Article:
Mizuno Ronin 4 – 200 Mile Review

If you are reading this blog post, that is why it is has been re-posted here.

Originally posted on: January 13, 2015

Ungh yeah, you are reading that correctly this is a 200 mile review on a shoe that I bought on October 6, 2012 (that is right – 2012).

Mizuno Ronin 4’s

Two and half years to get a pair of running shoes to 200 miles. Harold, you usually do that in 2-3 months or less, especially if you like them.

What in the hell happened?

Long Story

It is a long story, but it has a lot to do with my development as a runner over the last few years and how I have finally accepted the runner that I am.

My last run in the Ronin’s before a few weeks ago was on 3/18/13 and before that it was only a few times in 2013.

Almost two years ago
 – it doesn’t seem possible, but true. In the past I had called the Ronin 4’s my magic running shoes, because I always seemed to run fast in them. Unfortunately, they were also about a half-size too small, which caused them to be fussy about which socks I could wear and if things were not “just” so, my right foot and that Tailor’s Bunionette would bother me after 4-5 miles.

That, along with my big push to change my running form.

Yeah that phase I and many other runners went through during 2011-2013, when we were was reading so many or was that too many books and blogs that were pushing a particular running style and more minimal/zero drop shoes as the only way to run “injury-free” and be a better runner.

It may be for some. I know that I bought in “hook, line and sinker”.

Which meant that suddenly my Ronin’s and Elixir’s “were not the right running shoes for me”. After all they were much more traditional running shoes and allowed/encouraged me to run more on my heels – not the proper way to run according to all the stuff I was reading.

Despite or was that in spite of the fact that I had run extremely well in both at the Runner’s World Half Festival in October 2012 and in training after that.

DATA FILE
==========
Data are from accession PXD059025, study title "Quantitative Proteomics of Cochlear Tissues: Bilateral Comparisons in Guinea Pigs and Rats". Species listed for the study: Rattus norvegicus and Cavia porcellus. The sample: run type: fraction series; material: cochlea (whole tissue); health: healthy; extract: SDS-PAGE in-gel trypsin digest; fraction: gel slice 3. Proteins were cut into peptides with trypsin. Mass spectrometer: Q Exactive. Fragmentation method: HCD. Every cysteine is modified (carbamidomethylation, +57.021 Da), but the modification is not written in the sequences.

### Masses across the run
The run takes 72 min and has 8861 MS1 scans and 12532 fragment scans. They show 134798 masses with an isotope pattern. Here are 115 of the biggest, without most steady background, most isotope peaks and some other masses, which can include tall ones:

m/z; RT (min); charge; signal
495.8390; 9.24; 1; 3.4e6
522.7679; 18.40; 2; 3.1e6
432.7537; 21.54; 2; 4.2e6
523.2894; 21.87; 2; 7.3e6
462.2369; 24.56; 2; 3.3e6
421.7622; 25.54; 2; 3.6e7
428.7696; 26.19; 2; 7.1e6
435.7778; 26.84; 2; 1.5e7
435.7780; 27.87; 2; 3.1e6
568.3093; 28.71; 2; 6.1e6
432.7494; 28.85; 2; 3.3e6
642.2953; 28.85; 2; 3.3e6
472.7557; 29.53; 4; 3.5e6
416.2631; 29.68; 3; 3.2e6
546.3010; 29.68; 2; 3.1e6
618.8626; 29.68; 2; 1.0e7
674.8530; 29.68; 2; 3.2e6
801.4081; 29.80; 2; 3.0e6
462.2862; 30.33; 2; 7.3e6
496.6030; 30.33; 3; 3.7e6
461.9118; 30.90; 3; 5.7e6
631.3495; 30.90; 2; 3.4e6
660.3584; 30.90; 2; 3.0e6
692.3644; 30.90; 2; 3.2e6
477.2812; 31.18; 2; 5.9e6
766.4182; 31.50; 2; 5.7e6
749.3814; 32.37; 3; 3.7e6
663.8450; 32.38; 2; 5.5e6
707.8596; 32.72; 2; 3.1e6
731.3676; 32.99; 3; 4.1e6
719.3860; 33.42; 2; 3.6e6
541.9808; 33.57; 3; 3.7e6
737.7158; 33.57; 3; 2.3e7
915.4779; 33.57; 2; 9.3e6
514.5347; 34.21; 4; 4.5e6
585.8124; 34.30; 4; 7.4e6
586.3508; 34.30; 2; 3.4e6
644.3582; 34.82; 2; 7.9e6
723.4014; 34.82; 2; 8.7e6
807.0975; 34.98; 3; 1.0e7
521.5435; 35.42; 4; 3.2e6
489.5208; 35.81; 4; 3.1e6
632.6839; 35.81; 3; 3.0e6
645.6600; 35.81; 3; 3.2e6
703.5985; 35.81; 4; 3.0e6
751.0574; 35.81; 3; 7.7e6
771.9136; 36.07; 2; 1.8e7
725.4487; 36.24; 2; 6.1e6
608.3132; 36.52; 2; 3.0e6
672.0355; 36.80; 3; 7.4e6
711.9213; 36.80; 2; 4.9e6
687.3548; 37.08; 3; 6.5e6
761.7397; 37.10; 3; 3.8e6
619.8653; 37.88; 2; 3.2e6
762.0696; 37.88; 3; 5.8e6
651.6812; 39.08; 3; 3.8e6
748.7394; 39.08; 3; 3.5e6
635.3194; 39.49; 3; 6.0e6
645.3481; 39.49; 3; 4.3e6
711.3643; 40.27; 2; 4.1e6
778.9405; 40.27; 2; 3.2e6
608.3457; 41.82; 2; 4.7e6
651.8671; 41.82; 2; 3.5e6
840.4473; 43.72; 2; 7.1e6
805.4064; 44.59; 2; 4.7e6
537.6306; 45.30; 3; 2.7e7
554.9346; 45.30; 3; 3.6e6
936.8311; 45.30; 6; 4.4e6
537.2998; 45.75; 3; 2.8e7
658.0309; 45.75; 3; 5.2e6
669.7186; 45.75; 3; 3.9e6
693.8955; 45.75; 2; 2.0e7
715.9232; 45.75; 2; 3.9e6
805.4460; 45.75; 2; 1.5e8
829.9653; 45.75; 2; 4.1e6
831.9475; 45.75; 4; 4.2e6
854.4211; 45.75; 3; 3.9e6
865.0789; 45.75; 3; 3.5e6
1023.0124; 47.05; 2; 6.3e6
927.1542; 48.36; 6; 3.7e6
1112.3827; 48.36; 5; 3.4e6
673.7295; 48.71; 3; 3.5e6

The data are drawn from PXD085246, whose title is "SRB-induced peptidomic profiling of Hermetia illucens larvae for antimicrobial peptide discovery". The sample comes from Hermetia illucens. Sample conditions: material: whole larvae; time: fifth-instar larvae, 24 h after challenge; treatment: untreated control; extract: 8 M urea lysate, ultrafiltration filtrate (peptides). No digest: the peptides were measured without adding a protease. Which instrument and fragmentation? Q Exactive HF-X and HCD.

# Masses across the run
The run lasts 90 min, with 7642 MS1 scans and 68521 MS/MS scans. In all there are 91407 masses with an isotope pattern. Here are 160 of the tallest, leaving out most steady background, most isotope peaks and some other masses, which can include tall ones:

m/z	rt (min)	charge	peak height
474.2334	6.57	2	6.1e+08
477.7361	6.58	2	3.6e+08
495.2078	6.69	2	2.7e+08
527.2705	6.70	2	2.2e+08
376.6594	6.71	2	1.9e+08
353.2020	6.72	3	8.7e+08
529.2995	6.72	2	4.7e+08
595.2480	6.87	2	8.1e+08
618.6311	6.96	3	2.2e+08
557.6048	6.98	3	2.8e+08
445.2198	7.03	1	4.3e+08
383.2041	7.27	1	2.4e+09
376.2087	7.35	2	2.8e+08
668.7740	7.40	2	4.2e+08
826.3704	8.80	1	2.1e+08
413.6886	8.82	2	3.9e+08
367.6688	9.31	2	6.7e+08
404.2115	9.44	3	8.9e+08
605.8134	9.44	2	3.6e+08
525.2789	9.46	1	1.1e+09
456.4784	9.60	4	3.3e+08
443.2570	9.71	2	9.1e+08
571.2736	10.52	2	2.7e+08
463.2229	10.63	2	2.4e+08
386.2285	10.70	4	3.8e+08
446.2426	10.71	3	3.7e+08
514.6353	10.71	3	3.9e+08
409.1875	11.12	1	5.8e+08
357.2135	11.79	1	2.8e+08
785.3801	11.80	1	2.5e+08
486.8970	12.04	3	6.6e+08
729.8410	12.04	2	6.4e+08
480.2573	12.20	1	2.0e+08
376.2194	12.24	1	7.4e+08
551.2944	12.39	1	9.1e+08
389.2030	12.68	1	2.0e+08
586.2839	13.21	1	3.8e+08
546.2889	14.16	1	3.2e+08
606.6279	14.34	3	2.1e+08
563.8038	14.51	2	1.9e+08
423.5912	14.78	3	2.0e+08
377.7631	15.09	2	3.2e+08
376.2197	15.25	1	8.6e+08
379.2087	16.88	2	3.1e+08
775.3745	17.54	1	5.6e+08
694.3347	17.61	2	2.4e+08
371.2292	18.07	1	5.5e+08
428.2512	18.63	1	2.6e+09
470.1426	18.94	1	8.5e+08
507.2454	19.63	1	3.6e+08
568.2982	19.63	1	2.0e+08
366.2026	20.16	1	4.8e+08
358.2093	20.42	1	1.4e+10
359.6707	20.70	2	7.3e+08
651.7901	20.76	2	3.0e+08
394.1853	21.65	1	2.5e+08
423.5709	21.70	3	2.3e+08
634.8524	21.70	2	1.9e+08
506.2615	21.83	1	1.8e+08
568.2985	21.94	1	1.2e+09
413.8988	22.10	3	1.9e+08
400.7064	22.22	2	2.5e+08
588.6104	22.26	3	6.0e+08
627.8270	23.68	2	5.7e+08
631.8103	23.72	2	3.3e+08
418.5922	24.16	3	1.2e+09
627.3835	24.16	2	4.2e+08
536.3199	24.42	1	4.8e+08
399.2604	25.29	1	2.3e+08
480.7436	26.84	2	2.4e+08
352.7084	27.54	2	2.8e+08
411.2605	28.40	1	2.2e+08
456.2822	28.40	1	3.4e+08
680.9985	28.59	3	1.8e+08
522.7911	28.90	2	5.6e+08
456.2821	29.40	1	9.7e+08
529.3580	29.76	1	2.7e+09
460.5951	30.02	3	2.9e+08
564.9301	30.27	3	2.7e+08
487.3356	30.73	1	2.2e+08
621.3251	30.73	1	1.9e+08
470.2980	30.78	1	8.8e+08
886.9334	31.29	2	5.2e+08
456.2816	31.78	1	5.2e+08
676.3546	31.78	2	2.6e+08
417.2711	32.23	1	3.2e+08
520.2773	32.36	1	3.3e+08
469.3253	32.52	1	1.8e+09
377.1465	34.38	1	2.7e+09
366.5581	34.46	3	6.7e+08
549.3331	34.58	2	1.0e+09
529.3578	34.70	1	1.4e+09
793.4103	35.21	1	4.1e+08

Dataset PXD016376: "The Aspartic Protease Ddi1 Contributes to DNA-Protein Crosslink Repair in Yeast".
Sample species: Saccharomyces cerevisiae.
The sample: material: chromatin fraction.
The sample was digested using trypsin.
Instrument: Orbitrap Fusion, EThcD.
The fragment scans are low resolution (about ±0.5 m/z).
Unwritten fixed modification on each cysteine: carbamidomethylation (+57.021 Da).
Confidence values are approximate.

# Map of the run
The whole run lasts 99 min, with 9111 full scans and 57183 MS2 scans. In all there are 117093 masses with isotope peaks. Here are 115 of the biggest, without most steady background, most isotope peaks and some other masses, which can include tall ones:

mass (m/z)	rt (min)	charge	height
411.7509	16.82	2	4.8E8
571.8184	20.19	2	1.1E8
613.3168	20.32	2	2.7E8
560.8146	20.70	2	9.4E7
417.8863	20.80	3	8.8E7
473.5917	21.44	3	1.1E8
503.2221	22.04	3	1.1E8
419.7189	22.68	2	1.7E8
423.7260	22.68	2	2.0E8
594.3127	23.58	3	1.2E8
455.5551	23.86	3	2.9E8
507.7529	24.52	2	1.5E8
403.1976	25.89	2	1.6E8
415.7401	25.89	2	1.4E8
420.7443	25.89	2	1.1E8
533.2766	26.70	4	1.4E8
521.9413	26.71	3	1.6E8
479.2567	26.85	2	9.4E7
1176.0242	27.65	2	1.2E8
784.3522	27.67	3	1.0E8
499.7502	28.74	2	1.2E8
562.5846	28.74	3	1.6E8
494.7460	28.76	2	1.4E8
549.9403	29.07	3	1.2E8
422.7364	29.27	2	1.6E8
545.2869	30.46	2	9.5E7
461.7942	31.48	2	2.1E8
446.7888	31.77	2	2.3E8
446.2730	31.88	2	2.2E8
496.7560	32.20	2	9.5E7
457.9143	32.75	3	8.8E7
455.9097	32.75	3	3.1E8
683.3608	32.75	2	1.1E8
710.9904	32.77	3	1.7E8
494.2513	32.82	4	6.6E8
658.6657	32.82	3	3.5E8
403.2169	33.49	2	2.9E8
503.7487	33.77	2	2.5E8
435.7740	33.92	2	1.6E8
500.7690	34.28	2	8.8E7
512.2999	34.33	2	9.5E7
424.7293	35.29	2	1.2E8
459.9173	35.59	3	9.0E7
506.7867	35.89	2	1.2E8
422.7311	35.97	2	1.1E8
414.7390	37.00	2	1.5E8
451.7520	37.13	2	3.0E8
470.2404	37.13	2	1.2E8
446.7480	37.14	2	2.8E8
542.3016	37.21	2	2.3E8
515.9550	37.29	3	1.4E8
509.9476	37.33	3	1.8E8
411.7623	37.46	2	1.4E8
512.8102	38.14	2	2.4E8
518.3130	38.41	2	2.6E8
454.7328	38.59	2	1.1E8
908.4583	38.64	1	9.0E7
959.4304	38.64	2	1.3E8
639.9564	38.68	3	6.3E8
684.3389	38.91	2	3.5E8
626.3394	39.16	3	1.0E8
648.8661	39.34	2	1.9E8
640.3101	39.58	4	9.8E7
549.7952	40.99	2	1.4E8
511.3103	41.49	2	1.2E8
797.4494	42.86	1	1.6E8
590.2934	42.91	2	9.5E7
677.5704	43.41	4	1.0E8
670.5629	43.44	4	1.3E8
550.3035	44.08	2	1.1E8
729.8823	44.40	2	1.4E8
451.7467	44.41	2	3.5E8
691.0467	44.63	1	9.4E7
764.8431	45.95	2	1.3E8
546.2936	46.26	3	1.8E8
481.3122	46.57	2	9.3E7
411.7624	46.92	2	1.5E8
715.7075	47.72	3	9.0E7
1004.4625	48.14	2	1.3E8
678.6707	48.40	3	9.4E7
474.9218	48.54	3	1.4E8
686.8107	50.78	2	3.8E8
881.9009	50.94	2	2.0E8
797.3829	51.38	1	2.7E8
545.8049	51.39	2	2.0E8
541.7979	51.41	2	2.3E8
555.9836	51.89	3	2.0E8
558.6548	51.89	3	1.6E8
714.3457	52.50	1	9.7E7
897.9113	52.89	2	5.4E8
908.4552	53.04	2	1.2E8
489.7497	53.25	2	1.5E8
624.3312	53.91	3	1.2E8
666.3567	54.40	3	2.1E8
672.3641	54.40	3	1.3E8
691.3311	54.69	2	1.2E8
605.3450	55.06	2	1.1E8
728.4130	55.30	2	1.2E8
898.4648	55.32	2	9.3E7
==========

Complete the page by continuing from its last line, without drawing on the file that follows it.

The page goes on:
I believe the straw that broke the camel’s back, was the photos and a video from the 2013 Central Maine Striders January Thaw Race, where it showed that I was definitely heel striking…badly. After that I really focused on wanting to change my gait/running style.

Photo by David Colby Young at 2013 January Thaw – Shows my great heel first landing stride

Which meant that the Ronin 4’s languished in my closet. I even gave them to SD1, who wore them as knock-around the house shoes and even worked in the garden in them. Finally, even she moved on to different shoes.

In May of 2013, when I was training in zero drop shoes exclusively and racing in very light-weight racing flats (Ekidon’s), I partially tore my Achilles during a 5K race. I don’t know if the attempted change of gait and training in zero drop shoes contributed to the injury or not, but it happened while I was doing it, so it did raise a lot of questions in my mind.

Since that injury I have looked closely at my running and what kind of running shoes that I run in with and from a different perspective. As part of what I learned – I now know that I do not like running in very minimal running shoes or extremely light-weight racing flats and zero drop shoes tend to bother my Achilles more than more traditional running shoes.